“I got a lot out of it, and I look forward to the conference in D.C. next year,” Naff said.
Cynthia Laird, editor of the Bay Area Reporter in San Francisco, said the highlight of the convention was the LGBT media summit.
“I thought the panels were all really good,” Laird said. “It was great to see the number of people from the LGBT press there.”
McCann, who is on NLGJA’s national board of directors and just stepped down as president of the Dallas chapter, said this year’s LGBT summit was one of the best ever. It was his seventh NLGJA convention.
“I’ve made friends, developed contacts and continue to make new ones every year,” said McCann, who served as president of the Dallas chapter for five years.
Karen Ocamb, news editor for In Magazine in Los Angeles, said she also was impressed by the LGBT media summit. It brought “respectful” attention to the issue of gay Republicans, she noted.
“I found that to be very interesting,” Ocamb said. “I thought that the whole LGBT media day was very good.”
Ocamb said she was concerned to learn through her interaction with some of the younger journalists that they had little knowledge of the gay rights movement and a sense of the struggle that has occurred.
“We have another generation of openly gay journalists who really don’t necessarily have a sense of history,” Ocamb said. “A lot of them are in mainstream journalism and so assimilated that there’s almost a sense of not being clear we have rights to fight for.”
Many of those young journalists apparently have never felt discrimination and appear not to have the self-awareness they need to push for equality in mainstream journalism, she said.
“It kind of made me feel like an old timer,” Ocamb said.
Ocamb noted that LGBT journalism today does not “push the envelope” the way it once did.
The Advocate has become more of a mainstream magazine, compared to the days in the 1990s when it lived up to its name, she said.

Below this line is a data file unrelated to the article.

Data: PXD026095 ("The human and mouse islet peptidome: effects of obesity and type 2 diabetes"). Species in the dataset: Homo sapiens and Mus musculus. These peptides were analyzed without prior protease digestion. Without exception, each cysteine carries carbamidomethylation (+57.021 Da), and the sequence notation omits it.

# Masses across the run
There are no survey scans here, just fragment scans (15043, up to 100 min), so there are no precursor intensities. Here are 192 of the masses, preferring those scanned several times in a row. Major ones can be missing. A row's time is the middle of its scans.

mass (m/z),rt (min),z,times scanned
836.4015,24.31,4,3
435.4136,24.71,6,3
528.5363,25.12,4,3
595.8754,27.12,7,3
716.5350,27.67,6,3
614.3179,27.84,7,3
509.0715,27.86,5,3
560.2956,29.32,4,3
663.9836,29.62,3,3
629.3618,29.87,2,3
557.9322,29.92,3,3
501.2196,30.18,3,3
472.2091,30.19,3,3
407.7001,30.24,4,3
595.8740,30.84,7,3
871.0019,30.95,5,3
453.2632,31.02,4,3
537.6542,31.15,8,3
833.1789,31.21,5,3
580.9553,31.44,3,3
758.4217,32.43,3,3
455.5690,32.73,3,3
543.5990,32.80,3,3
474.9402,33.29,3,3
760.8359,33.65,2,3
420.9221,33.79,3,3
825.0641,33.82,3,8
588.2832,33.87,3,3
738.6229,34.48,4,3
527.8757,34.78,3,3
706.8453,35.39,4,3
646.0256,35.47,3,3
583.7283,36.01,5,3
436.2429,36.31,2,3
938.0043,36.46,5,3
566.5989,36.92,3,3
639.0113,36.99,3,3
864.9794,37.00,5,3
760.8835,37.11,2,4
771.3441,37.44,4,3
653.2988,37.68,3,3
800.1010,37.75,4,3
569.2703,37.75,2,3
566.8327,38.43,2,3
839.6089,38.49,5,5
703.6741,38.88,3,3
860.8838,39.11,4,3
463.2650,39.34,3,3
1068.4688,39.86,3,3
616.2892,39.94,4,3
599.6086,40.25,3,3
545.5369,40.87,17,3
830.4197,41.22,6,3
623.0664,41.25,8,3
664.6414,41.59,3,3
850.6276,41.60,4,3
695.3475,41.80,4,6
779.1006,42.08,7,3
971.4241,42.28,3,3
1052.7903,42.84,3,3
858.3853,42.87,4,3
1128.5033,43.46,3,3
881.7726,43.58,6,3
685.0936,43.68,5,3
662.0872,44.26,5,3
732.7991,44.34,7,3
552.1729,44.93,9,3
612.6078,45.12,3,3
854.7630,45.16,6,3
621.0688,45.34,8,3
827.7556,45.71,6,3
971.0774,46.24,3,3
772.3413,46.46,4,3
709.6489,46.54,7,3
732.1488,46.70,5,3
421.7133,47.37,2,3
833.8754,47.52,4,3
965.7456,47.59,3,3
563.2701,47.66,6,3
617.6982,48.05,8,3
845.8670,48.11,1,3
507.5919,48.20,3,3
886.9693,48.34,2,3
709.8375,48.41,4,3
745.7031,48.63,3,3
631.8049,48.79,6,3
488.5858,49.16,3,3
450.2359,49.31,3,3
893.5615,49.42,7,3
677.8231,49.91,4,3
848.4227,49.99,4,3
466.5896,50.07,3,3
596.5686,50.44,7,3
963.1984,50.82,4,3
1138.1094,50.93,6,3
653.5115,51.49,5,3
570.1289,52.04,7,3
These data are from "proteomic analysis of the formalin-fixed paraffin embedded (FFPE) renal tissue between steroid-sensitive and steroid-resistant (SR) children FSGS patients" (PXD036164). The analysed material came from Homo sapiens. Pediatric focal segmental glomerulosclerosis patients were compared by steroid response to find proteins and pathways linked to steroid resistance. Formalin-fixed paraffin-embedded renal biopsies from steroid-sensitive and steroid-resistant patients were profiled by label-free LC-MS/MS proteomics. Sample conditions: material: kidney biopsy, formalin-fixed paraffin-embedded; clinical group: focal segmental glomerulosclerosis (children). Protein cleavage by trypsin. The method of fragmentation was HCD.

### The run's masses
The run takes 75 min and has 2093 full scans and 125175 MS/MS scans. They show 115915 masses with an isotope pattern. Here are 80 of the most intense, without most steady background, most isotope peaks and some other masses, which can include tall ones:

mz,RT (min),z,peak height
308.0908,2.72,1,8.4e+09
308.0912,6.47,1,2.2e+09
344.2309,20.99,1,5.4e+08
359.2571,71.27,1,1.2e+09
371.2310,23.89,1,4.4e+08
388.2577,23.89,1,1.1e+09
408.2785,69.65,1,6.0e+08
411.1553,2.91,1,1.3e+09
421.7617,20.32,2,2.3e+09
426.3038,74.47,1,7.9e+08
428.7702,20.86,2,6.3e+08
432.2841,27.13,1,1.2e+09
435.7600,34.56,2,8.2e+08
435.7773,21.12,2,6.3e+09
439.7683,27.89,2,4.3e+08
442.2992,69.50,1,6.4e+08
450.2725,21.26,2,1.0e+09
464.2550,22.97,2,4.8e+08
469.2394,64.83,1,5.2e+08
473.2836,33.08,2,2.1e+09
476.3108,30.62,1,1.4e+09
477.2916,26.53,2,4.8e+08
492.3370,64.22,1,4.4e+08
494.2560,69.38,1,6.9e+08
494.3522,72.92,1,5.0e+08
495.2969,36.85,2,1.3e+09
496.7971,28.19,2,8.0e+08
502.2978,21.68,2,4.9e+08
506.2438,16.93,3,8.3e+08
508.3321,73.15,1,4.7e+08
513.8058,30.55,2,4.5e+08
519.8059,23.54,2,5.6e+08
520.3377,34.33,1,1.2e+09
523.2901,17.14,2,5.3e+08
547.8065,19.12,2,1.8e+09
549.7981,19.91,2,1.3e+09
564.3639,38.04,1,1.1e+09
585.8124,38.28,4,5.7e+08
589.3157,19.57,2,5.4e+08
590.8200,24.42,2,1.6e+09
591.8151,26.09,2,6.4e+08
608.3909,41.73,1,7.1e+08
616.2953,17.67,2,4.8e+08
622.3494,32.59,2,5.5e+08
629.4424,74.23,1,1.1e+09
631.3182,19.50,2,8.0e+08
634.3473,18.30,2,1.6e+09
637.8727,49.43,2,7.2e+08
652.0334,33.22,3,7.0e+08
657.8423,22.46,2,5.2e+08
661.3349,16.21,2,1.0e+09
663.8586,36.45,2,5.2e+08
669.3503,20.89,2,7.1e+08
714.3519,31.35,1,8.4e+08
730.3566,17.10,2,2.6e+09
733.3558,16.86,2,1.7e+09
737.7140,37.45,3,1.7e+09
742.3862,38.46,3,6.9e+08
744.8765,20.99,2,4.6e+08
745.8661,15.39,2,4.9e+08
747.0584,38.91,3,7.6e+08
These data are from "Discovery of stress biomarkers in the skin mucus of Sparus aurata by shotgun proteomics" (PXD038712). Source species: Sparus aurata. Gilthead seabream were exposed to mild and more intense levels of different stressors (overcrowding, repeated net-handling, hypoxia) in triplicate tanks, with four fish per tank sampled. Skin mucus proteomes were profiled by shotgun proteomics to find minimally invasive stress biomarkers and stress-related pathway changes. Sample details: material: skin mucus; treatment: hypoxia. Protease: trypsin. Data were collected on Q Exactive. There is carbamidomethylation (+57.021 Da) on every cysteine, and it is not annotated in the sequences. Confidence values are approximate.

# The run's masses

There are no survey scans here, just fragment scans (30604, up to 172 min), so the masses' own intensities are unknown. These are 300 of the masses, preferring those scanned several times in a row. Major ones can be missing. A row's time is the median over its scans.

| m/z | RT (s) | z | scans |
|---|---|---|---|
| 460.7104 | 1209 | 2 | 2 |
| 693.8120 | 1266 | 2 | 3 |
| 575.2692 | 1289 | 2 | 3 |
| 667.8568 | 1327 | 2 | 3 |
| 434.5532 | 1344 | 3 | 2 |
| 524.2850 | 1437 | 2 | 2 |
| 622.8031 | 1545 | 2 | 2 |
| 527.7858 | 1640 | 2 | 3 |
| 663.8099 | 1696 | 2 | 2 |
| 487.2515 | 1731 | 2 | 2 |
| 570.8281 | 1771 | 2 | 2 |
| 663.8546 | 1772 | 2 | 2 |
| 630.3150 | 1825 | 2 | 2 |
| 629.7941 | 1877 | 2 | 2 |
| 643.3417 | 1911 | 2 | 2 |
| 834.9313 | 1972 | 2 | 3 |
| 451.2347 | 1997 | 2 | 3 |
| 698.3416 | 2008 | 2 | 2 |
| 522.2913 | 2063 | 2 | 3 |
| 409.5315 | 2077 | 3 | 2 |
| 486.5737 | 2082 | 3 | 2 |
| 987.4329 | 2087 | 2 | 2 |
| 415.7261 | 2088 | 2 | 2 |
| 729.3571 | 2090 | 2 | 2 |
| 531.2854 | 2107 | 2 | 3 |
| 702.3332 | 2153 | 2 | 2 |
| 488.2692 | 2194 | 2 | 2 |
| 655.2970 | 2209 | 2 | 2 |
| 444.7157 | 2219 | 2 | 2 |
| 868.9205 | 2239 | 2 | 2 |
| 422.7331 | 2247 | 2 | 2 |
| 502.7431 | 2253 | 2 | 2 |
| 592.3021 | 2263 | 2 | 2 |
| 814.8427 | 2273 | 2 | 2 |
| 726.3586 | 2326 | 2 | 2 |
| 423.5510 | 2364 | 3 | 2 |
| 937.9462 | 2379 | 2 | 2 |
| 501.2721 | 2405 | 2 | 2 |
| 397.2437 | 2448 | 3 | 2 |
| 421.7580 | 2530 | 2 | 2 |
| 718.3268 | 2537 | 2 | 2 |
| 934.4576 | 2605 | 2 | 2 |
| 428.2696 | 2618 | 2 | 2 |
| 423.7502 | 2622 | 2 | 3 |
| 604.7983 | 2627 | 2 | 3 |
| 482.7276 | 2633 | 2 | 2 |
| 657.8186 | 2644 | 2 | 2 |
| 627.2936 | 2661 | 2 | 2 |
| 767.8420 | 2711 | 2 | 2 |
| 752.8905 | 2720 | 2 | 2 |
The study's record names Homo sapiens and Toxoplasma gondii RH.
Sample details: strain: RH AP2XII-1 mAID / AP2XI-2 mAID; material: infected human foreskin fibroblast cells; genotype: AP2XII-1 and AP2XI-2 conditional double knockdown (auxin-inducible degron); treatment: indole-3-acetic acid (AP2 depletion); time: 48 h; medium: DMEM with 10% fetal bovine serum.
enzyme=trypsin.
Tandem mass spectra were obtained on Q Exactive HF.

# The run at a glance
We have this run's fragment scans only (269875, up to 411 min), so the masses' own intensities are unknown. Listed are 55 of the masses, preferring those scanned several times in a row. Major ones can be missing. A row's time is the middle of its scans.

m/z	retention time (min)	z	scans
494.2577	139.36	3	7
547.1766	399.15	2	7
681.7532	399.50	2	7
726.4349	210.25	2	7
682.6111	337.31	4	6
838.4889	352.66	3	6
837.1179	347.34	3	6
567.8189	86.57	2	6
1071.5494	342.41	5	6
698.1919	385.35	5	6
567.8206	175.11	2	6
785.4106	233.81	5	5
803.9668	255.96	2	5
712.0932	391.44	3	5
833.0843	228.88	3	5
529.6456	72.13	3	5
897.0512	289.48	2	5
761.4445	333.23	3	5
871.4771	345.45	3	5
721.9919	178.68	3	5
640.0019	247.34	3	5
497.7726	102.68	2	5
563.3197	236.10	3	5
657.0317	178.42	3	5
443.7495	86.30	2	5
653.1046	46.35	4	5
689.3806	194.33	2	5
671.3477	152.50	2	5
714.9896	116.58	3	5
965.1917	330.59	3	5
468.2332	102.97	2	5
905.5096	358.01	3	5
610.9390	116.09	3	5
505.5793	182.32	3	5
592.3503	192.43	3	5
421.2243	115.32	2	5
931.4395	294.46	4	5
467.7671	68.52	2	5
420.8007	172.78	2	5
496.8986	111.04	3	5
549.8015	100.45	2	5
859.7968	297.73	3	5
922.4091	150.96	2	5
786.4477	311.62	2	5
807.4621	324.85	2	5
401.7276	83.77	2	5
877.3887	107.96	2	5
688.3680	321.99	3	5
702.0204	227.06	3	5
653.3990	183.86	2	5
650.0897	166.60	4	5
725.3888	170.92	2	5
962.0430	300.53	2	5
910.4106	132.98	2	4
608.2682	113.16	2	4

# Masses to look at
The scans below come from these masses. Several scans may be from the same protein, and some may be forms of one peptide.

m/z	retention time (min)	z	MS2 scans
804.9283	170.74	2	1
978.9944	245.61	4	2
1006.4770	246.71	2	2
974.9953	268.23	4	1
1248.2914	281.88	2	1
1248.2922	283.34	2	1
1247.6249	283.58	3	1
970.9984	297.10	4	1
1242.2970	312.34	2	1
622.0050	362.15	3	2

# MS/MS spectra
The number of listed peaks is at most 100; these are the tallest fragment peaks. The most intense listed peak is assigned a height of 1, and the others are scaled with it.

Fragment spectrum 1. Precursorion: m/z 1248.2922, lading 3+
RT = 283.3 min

“The publisher actually told me if The Advocate was to be started today, it probably would not be called The Advocate,” Ocamb said. “The decisions are almost more marketing and advertising driven than news and advocacy driven.”
Ocamb’s observations and my own similar ones about LGBT people in general have left me wondering what gay journalism and the readership it serves will look like in 10 or 20 years.
Attendance at this year’s NLGJA convention was down by about 38 percent, but many attributed the decline to the conference being on the West Coast and it occurring over the Labor Day holiday.
Thomas C. Avila, NLGJA’s deputy executive director, said the presentation of The Advocate’s new design, the one-on-one conversation with famed gay activist Larry Kramer and a broadcasted telephone interview with Idaho Statesman reporter Dan Popkey about his coverage of Sen. Larry Craig’s resignation announcement made for an extraordinary convention.
“We had some amazing programming and have had some terrific feedback,” Avila said.
And that’s pretty much how I viewed the convention amazing.
And as I rode the bus along the Pacific coast highway to the San Diego Airport feeling a little sad to be leaving, I finally got a chance to do some sightseeing.
This article appeared in the Dallas Voice print edition September 7, 2007